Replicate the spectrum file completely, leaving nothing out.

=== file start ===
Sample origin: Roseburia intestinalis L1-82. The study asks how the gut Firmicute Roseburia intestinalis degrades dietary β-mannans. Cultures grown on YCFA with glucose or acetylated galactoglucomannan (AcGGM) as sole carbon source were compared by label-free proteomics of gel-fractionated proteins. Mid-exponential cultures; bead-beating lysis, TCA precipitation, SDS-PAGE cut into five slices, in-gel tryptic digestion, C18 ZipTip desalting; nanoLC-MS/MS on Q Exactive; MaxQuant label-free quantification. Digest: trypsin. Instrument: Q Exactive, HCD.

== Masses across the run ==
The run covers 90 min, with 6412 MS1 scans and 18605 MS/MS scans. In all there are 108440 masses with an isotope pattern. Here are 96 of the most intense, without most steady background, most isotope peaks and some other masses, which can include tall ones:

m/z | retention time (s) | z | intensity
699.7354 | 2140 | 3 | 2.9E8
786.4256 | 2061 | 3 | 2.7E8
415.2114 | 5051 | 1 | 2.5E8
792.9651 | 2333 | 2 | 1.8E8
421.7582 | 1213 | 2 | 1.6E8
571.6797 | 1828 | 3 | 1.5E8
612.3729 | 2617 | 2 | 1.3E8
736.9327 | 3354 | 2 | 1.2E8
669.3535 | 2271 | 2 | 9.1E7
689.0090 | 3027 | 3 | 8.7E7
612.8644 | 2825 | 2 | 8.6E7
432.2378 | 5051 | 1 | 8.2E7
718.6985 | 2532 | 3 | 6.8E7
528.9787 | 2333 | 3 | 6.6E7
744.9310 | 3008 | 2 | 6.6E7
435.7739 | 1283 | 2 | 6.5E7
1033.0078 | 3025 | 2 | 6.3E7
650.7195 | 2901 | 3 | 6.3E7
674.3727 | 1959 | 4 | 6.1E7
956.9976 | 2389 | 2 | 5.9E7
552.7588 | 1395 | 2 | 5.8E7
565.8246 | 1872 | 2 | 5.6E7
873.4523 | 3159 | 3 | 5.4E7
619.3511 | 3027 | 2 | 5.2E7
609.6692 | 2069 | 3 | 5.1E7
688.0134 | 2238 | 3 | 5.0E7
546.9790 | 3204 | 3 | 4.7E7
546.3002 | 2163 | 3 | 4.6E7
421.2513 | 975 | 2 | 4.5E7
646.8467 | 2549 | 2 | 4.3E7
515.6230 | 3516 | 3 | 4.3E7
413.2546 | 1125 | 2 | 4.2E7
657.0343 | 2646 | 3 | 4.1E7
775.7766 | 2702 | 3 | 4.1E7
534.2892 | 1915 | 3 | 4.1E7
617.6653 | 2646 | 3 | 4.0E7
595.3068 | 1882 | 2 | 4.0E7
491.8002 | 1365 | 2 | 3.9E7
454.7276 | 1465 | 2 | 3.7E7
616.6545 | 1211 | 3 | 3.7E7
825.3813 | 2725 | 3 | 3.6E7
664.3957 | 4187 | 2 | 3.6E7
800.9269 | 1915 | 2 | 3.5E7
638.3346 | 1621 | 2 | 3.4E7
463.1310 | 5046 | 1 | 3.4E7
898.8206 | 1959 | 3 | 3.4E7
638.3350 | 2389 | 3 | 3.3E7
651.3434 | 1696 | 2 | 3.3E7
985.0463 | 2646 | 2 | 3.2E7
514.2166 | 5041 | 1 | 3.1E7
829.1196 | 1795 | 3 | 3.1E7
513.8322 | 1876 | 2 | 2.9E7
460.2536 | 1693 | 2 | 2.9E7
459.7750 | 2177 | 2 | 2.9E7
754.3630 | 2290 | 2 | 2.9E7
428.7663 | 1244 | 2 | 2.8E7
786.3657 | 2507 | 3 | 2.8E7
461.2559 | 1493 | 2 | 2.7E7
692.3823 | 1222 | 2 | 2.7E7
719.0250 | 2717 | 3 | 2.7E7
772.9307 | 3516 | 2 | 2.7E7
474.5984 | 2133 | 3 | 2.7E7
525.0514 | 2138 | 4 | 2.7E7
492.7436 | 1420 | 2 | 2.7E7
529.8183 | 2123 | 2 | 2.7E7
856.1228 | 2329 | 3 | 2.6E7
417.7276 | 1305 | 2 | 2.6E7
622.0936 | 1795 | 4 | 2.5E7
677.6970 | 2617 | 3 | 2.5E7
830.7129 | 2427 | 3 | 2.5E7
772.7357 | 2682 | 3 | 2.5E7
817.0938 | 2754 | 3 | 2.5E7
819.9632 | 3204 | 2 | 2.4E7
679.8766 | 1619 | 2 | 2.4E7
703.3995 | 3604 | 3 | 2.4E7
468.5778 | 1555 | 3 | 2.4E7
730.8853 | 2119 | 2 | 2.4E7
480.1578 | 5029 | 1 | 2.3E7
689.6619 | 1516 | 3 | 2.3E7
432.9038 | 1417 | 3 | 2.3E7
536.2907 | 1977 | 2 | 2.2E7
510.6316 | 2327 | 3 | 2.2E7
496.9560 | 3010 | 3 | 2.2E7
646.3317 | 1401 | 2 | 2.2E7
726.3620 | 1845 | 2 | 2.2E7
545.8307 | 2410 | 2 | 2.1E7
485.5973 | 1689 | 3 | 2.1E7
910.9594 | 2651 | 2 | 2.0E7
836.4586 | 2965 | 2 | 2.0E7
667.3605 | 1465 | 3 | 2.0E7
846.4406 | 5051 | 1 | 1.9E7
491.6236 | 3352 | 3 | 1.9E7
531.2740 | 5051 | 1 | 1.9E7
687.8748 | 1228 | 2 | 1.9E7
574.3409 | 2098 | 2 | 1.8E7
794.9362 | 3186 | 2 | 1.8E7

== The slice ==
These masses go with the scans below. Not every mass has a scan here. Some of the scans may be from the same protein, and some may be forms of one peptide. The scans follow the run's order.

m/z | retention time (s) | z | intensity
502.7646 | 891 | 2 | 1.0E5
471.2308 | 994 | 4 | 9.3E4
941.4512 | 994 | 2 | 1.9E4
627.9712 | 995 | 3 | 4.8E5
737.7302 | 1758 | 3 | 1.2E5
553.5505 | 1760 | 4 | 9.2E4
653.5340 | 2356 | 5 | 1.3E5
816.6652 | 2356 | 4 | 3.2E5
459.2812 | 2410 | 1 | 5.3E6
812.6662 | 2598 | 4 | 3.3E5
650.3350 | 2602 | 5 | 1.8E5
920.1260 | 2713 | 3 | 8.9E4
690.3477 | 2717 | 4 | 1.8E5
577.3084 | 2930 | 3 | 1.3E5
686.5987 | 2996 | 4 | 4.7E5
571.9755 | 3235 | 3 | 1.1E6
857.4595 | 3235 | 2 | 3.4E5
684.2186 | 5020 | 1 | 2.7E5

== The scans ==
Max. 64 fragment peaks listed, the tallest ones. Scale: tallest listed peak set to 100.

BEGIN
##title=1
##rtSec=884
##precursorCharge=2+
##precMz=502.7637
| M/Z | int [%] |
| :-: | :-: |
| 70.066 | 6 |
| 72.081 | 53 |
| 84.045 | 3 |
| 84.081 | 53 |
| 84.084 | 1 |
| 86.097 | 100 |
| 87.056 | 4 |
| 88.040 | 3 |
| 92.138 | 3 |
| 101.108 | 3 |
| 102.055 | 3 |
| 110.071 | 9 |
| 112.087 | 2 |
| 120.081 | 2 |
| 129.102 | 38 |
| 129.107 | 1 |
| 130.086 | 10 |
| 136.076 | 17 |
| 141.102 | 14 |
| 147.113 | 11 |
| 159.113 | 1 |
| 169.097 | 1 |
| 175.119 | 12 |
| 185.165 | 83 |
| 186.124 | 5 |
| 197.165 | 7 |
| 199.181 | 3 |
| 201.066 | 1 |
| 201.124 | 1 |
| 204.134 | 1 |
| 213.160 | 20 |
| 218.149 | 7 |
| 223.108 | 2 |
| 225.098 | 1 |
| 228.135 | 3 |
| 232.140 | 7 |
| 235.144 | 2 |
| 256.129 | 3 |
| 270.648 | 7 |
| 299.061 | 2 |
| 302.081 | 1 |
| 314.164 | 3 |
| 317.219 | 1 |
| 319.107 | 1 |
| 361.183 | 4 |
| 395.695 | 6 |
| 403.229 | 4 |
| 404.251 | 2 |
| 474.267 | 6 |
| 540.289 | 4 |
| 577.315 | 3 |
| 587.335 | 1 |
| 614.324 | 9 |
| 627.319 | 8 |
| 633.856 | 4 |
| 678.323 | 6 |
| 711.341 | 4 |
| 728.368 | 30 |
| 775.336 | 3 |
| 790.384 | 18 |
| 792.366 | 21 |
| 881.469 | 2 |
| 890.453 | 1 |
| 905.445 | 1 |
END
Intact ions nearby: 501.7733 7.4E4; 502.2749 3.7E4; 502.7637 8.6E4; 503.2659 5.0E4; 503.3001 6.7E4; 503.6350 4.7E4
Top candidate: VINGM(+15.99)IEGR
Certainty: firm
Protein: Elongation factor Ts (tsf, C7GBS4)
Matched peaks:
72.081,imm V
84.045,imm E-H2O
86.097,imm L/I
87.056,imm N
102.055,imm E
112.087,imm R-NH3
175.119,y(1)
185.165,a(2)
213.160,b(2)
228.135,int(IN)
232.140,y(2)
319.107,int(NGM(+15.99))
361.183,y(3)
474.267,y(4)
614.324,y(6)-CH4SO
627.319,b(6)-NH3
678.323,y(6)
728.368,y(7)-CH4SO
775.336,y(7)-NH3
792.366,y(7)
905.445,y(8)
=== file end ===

Sample origin: Roseburia intestinalis L1-82. The study asks how the gut Firmicute Roseburia intestinalis degrades dietary β-mannans. Cultures grown on YCFA with glucose or acetylated galactoglucomannan (AcGGM) as sole carbon source were compared by label-free proteomics of gel-fractionated proteins. Mid-exponential cultures; bead-beating lysis, TCA precipitation, SDS-PAGE cut into five slices, in-gel tryptic digestion, C18 ZipTip desalting; nanoLC-MS/MS on Q Exactive; MaxQuant label-free quantification. Digest: trypsin. Instrument: Q Exactive, HCD.

== Masses across the run ==
The run covers 90 min, with 6412 MS1 scans and 18605 MS/MS scans. In all there are 108440 masses with an isotope pattern. Here are 96 of the most intense, without most steady background, most isotope peaks and some other masses, which can include tall ones:

m/z | retention time (s) | z | intensity
699.7354 | 2140 | 3 | 2.9E8
786.4256 | 2061 | 3 | 2.7E8
415.2114 | 5051 | 1 | 2.5E8
792.9651 | 2333 | 2 | 1.8E8
421.7582 | 1213 | 2 | 1.6E8
571.6797 | 1828 | 3 | 1.5E8
612.3729 | 2617 | 2 | 1.3E8
736.9327 | 3354 | 2 | 1.2E8
669.3535 | 2271 | 2 | 9.1E7
689.0090 | 3027 | 3 | 8.7E7
612.8644 | 2825 | 2 | 8.6E7
432.2378 | 5051 | 1 | 8.2E7
718.6985 | 2532 | 3 | 6.8E7
528.9787 | 2333 | 3 | 6.6E7
744.9310 | 3008 | 2 | 6.6E7
435.7739 | 1283 | 2 | 6.5E7
1033.0078 | 3025 | 2 | 6.3E7
650.7195 | 2901 | 3 | 6.3E7
674.3727 | 1959 | 4 | 6.1E7
956.9976 | 2389 | 2 | 5.9E7
552.7588 | 1395 | 2 | 5.8E7
565.8246 | 1872 | 2 | 5.6E7
873.4523 | 3159 | 3 | 5.4E7
619.3511 | 3027 | 2 | 5.2E7
609.6692 | 2069 | 3 | 5.1E7
688.0134 | 2238 | 3 | 5.0E7
546.9790 | 3204 | 3 | 4.7E7
546.3002 | 2163 | 3 | 4.6E7
421.2513 | 975 | 2 | 4.5E7
646.8467 | 2549 | 2 | 4.3E7
515.6230 | 3516 | 3 | 4.3E7
413.2546 | 1125 | 2 | 4.2E7
657.0343 | 2646 | 3 | 4.1E7
775.7766 | 2702 | 3 | 4.1E7
534.2892 | 1915 | 3 | 4.1E7
617.6653 | 2646 | 3 | 4.0E7
595.3068 | 1882 | 2 | 4.0E7
491.8002 | 1365 | 2 | 3.9E7
454.7276 | 1465 | 2 | 3.7E7
616.6545 | 1211 | 3 | 3.7E7
825.3813 | 2725 | 3 | 3.6E7
664.3957 | 4187 | 2 | 3.6E7
800.9269 | 1915 | 2 | 3.5E7
638.3346 | 1621 | 2 | 3.4E7
463.1310 | 5046 | 1 | 3.4E7
898.8206 | 1959 | 3 | 3.4E7
638.3350 | 2389 | 3 | 3.3E7
651.3434 | 1696 | 2 | 3.3E7
985.0463 | 2646 | 2 | 3.2E7
514.2166 | 5041 | 1 | 3.1E7
829.1196 | 1795 | 3 | 3.1E7
513.8322 | 1876 | 2 | 2.9E7
460.2536 | 1693 | 2 | 2.9E7
459.7750 | 2177 | 2 | 2.9E7
754.3630 | 2290 | 2 | 2.9E7
428.7663 | 1244 | 2 | 2.8E7
786.3657 | 2507 | 3 | 2.8E7
461.2559 | 1493 | 2 | 2.7E7
692.3823 | 1222 | 2 | 2.7E7
719.0250 | 2717 | 3 | 2.7E7
772.9307 | 3516 | 2 | 2.7E7
474.5984 | 2133 | 3 | 2.7E7
525.0514 | 2138 | 4 | 2.7E7
492.7436 | 1420 | 2 | 2.7E7
529.8183 | 2123 | 2 | 2.7E7
856.1228 | 2329 | 3 | 2.6E7
417.7276 | 1305 | 2 | 2.6E7
622.0936 | 1795 | 4 | 2.5E7
677.6970 | 2617 | 3 | 2.5E7
830.7129 | 2427 | 3 | 2.5E7
772.7357 | 2682 | 3 | 2.5E7
817.0938 | 2754 | 3 | 2.5E7
819.9632 | 3204 | 2 | 2.4E7
679.8766 | 1619 | 2 | 2.4E7
703.3995 | 3604 | 3 | 2.4E7
468.5778 | 1555 | 3 | 2.4E7
730.8853 | 2119 | 2 | 2.4E7
480.1578 | 5029 | 1 | 2.3E7
689.6619 | 1516 | 3 | 2.3E7
432.9038 | 1417 | 3 | 2.3E7
536.2907 | 1977 | 2 | 2.2E7
510.6316 | 2327 | 3 | 2.2E7
496.9560 | 3010 | 3 | 2.2E7
646.3317 | 1401 | 2 | 2.2E7
726.3620 | 1845 | 2 | 2.2E7
545.8307 | 2410 | 2 | 2.1E7
485.5973 | 1689 | 3 | 2.1E7
910.9594 | 2651 | 2 | 2.0E7
836.4586 | 2965 | 2 | 2.0E7
667.3605 | 1465 | 3 | 2.0E7
846.4406 | 5051 | 1 | 1.9E7
491.6236 | 3352 | 3 | 1.9E7
531.2740 | 5051 | 1 | 1.9E7
687.8748 | 1228 | 2 | 1.9E7
574.3409 | 2098 | 2 | 1.8E7
794.9362 | 3186 | 2 | 1.8E7

== The slice ==
These masses go with the scans below. Not every mass has a scan here. Some of the scans may be from the same protein, and some may be forms of one peptide. The scans follow the run's order.

m/z | retention time (s) | z | intensity
502.7646 | 891 | 2 | 1.0E5
471.2308 | 994 | 4 | 9.3E4
941.4512 | 994 | 2 | 1.9E4
627.9712 | 995 | 3 | 4.8E5
737.7302 | 1758 | 3 | 1.2E5
553.5505 | 1760 | 4 | 9.2E4
653.5340 | 2356 | 5 | 1.3E5
816.6652 | 2356 | 4 | 3.2E5
459.2812 | 2410 | 1 | 5.3E6
812.6662 | 2598 | 4 | 3.3E5
650.3350 | 2602 | 5 | 1.8E5
920.1260 | 2713 | 3 | 8.9E4
690.3477 | 2717 | 4 | 1.8E5
577.3084 | 2930 | 3 | 1.3E5
686.5987 | 2996 | 4 | 4.7E5
571.9755 | 3235 | 3 | 1.1E6
857.4595 | 3235 | 2 | 3.4E5
684.2186 | 5020 | 1 | 2.7E5

== The scans ==
Max. 64 fragment peaks listed, the tallest ones. Scale: tallest listed peak set to 100.

BEGIN
##title=1
##rtSec=884
##precursorCharge=2+
##precMz=502.7637
| M/Z | int [%] |
| :-: | :-: |
| 70.066 | 6 |
| 72.081 | 53 |
| 84.045 | 3 |
| 84.081 | 53 |
| 84.084 | 1 |
| 86.097 | 100 |
| 87.056 | 4 |
| 88.040 | 3 |
| 92.138 | 3 |
| 101.108 | 3 |
| 102.055 | 3 |
| 110.071 | 9 |
| 112.087 | 2 |
| 120.081 | 2 |
| 129.102 | 38 |
| 129.107 | 1 |
| 130.086 | 10 |
| 136.076 | 17 |
| 141.102 | 14 |
| 147.113 | 11 |
| 159.113 | 1 |
| 169.097 | 1 |
| 175.119 | 12 |
| 185.165 | 83 |
| 186.124 | 5 |
| 197.165 | 7 |
| 199.181 | 3 |
| 201.066 | 1 |
| 201.124 | 1 |
| 204.134 | 1 |
| 213.160 | 20 |
| 218.149 | 7 |
| 223.108 | 2 |
| 225.098 | 1 |
| 228.135 | 3 |
| 232.140 | 7 |
| 235.144 | 2 |
| 256.129 | 3 |
| 270.648 | 7 |
| 299.061 | 2 |
| 302.081 | 1 |
| 314.164 | 3 |
| 317.219 | 1 |
| 319.107 | 1 |
| 361.183 | 4 |
| 395.695 | 6 |
| 403.229 | 4 |
| 404.251 | 2 |
| 474.267 | 6 |
| 540.289 | 4 |
| 577.315 | 3 |
| 587.335 | 1 |
| 614.324 | 9 |
| 627.319 | 8 |
| 633.856 | 4 |
| 678.323 | 6 |
| 711.341 | 4 |
| 728.368 | 30 |
| 775.336 | 3 |
| 790.384 | 18 |
| 792.366 | 21 |
| 881.469 | 2 |
| 890.453 | 1 |
| 905.445 | 1 |
END
Intact ions nearby: 501.7733 7.4E4; 502.2749 3.7E4; 502.7637 8.6E4; 503.2659 5.0E4; 503.3001 6.7E4; 503.6350 4.7E4
Top candidate: VINGM(+15.99)IEGR
Certainty: firm
Protein: Elongation factor Ts (tsf, C7GBS4)
Matched peaks:
72.081,imm V
84.045,imm E-H2O
86.097,imm L/I
87.056,imm N
102.055,imm E
112.087,imm R-NH3
175.119,y(1)
185.165,a(2)
213.160,b(2)
228.135,int(IN)
232.140,y(2)
319.107,int(NGM(+15.99))
361.183,y(3)
474.267,y(4)
614.324,y(6)-CH4SO
627.319,b(6)-NH3
678.323,y(6)
728.368,y(7)-CH4SO
775.336,y(7)-NH3
792.366,y(7)
905.445,y(8)